Let’s also keep in mind that the last time the Theology of R. Scott Clark prevailed on a geographically wide scene was the Lutheran Church in Germany between 1933-1945. Hardly a ringing endorsement for the Church not engaging the culture.

Nothing about two-kingdoms theology says that Christians can’t engage the culture. Why can’t the institutional church be left to its proper business: preaching Christ, administering the sacraments, and administering discipline. As far as I can see the visible, institutional church can hardly manage that let alone taking back whatever for Jesus.

But Bob, what is the reason that it ‘can hardly manage that’? I would contend the reason that the Church can hardly manage that is because the pagan culture that we have not been speaking to appropriately has come into the Church. Bob, you can’t realistically think you can make the Church an island that is unaffected by the tides of the culture in which it exists. If we will not engage the incarnated pagan theology (culture) then the incarnated pagan theology (culture) will engage us (the Church) — and not beneficently so.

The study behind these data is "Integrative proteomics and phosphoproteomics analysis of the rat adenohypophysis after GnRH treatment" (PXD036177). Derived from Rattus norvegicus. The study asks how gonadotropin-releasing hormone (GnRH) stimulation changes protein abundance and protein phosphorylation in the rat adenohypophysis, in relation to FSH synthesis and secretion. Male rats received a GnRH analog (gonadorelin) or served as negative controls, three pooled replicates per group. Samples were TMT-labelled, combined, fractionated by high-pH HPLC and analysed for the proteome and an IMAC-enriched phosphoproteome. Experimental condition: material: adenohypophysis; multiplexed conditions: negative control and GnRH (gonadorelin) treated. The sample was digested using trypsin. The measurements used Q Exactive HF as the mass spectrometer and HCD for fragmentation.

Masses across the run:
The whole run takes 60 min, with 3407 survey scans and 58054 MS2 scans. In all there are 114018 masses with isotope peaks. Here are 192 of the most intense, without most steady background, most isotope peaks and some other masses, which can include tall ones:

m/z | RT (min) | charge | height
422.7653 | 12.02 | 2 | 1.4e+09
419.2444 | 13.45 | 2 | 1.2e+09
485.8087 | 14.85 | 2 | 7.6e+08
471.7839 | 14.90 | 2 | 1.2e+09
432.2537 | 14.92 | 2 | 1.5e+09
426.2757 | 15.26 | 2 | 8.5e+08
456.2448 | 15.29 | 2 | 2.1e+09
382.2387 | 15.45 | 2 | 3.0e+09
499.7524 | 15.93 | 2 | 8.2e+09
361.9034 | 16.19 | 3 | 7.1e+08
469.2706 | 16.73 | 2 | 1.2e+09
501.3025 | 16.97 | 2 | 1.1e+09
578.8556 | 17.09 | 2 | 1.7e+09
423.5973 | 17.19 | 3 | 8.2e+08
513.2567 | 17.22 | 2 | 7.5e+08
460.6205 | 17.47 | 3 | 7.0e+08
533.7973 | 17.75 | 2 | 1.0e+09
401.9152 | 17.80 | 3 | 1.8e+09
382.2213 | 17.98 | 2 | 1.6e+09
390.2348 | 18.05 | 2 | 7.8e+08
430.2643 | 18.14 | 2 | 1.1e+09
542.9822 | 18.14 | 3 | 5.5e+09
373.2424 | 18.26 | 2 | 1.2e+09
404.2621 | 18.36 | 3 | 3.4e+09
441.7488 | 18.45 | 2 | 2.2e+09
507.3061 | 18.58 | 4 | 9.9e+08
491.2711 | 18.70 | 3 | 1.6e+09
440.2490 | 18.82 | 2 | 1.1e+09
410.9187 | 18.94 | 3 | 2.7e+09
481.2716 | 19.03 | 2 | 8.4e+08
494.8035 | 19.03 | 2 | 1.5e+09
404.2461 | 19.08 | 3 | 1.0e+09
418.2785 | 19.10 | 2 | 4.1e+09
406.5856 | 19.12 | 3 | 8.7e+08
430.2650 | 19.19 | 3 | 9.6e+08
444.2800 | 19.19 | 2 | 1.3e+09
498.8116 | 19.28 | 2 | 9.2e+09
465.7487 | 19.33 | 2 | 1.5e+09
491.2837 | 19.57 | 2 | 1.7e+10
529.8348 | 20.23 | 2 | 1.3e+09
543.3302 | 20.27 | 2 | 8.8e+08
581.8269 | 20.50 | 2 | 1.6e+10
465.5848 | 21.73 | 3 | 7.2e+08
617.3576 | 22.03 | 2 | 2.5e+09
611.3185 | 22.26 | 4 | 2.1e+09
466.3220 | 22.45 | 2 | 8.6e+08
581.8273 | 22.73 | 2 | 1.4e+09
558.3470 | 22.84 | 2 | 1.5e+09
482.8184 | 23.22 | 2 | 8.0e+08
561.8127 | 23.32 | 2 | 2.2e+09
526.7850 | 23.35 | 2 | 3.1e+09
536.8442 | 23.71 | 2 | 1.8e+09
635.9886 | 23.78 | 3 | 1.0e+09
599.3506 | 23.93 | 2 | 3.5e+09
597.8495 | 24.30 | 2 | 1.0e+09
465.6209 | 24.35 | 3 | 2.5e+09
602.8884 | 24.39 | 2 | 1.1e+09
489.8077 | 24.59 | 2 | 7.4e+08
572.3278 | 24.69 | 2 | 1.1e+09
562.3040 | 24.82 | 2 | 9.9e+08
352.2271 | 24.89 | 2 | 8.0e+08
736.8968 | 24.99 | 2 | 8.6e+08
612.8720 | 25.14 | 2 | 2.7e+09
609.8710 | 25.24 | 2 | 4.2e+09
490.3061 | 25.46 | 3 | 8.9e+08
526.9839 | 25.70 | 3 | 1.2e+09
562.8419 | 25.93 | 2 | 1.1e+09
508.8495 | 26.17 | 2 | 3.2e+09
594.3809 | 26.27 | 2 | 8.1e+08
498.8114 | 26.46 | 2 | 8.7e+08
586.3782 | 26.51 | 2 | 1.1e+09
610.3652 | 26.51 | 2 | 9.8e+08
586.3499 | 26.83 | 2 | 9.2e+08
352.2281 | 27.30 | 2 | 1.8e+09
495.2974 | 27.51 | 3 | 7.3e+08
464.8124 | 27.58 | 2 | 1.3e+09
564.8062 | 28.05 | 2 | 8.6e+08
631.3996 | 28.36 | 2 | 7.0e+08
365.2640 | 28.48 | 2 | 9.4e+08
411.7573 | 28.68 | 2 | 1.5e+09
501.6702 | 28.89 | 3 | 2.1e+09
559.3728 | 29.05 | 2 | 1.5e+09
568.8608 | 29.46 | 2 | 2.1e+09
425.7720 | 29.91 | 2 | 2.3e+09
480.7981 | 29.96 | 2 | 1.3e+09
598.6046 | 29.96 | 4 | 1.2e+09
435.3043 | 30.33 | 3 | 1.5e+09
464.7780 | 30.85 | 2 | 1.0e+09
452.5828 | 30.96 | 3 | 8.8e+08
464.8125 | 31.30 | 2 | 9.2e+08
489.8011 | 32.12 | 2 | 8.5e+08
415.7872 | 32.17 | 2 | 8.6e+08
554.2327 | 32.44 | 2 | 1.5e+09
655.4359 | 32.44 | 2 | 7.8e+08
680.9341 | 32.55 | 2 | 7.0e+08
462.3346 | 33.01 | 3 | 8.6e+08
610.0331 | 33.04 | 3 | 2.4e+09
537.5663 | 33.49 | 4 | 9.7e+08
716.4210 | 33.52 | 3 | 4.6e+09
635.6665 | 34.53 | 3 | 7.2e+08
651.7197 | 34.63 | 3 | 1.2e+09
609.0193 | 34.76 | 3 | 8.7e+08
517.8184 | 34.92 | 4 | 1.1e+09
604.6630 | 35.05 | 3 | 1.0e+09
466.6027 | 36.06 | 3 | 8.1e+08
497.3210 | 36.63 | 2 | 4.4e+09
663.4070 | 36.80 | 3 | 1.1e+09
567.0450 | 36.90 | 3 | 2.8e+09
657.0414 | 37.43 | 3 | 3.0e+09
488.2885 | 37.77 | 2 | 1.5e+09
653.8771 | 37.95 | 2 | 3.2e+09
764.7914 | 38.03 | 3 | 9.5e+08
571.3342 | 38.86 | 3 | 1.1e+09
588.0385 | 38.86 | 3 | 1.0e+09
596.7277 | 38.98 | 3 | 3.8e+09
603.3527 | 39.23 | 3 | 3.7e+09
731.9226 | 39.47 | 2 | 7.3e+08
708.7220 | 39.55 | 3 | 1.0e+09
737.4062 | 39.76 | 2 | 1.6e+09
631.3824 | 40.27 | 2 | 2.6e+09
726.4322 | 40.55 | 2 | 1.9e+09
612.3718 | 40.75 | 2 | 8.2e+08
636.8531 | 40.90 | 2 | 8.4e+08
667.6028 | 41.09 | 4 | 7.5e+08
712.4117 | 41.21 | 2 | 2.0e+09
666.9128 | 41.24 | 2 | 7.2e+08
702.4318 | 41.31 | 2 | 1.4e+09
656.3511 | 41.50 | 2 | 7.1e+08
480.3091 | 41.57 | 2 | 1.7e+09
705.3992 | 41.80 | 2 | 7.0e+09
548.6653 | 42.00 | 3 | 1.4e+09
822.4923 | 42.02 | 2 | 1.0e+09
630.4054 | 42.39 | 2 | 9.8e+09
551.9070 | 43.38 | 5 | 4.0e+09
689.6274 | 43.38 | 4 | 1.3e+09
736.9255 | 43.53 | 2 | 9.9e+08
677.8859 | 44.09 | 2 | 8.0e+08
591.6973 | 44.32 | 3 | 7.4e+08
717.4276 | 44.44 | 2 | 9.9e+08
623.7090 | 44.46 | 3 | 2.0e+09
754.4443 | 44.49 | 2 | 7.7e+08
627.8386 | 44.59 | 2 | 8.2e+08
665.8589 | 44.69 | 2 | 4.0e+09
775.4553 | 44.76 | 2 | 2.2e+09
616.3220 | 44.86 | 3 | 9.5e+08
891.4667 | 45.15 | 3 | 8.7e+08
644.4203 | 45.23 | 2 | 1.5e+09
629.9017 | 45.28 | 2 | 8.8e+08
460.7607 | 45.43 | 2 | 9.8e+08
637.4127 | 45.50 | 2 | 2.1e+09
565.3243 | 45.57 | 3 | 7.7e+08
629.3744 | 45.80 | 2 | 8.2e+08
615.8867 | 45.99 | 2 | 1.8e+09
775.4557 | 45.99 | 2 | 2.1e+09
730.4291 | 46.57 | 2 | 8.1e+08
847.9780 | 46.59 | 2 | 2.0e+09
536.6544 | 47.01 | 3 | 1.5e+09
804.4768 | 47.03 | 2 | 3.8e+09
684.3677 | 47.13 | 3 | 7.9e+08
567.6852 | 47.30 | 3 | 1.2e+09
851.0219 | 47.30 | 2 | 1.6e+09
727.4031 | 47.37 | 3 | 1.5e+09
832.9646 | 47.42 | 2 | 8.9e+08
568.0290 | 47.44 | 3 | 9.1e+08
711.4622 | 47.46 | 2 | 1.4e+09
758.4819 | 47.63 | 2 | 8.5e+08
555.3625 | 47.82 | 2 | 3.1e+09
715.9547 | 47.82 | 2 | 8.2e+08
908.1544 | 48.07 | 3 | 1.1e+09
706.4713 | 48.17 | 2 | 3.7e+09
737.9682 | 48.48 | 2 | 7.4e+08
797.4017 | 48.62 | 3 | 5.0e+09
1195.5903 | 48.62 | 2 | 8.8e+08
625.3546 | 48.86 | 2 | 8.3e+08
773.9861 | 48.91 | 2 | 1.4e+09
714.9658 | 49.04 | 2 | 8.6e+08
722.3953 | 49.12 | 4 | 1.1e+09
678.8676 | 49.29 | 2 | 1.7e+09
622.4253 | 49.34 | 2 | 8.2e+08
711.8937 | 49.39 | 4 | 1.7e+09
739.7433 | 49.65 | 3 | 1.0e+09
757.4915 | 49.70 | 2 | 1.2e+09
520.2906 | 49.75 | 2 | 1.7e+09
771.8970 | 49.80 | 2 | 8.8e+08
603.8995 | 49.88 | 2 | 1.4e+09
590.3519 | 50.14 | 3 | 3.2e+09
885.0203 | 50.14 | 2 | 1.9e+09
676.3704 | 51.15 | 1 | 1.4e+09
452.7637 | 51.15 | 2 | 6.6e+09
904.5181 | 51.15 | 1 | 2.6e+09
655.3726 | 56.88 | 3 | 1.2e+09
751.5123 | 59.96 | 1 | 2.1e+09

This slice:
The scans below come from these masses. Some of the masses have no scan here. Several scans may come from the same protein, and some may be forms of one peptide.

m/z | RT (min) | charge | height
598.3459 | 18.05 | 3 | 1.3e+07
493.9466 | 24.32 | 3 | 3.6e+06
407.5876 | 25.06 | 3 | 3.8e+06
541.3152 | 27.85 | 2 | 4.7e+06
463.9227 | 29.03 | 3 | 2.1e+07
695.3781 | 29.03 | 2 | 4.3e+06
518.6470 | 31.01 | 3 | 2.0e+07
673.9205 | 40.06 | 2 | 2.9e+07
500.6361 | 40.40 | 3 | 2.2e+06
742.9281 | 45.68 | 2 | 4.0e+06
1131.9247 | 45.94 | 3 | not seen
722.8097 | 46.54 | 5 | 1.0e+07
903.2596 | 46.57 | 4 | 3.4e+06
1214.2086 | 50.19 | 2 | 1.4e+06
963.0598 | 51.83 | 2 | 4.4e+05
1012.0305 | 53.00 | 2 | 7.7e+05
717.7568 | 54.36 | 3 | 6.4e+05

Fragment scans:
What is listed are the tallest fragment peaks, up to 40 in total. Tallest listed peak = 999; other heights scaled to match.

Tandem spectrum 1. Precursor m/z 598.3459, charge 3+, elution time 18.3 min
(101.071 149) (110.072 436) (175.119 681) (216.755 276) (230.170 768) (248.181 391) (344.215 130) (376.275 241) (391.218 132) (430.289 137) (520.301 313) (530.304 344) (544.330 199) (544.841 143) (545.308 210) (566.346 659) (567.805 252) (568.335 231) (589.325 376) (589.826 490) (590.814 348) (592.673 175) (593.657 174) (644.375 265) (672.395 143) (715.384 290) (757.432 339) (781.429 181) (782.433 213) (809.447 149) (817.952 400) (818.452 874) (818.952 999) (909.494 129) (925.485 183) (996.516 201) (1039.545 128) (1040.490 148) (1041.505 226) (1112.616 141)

And just to be clear, I don’t know of any bellwether Theocrats or Theonomists throughout Reformed History that didn’t believe and wouldn’t agree that the Church needs to be preaching Christ, administering the sacraments, and administering discipline. It’s not as if Theocrats and Theonomists throughout Reformed Church history haven’t week in and week out been about the proper business of the Church in Worship.

Yes, CHRISTIANS SHOULD ENGAGE THE CULTURE — pay attention! Yes, I’m shouting. Yes, there is a kulturkampf, but there probably has always been one of sorts. The question is not “whether” but rather the questions are by whom and how and to what end? Christians should engage the culture on the basis of natural REVELATION and they should preach the law to the culture which is what culture is about. Art, language, music, law, and whatever else composes a culture is about law. All these things must be done in obedience to certain laws. It is about understanding these laws.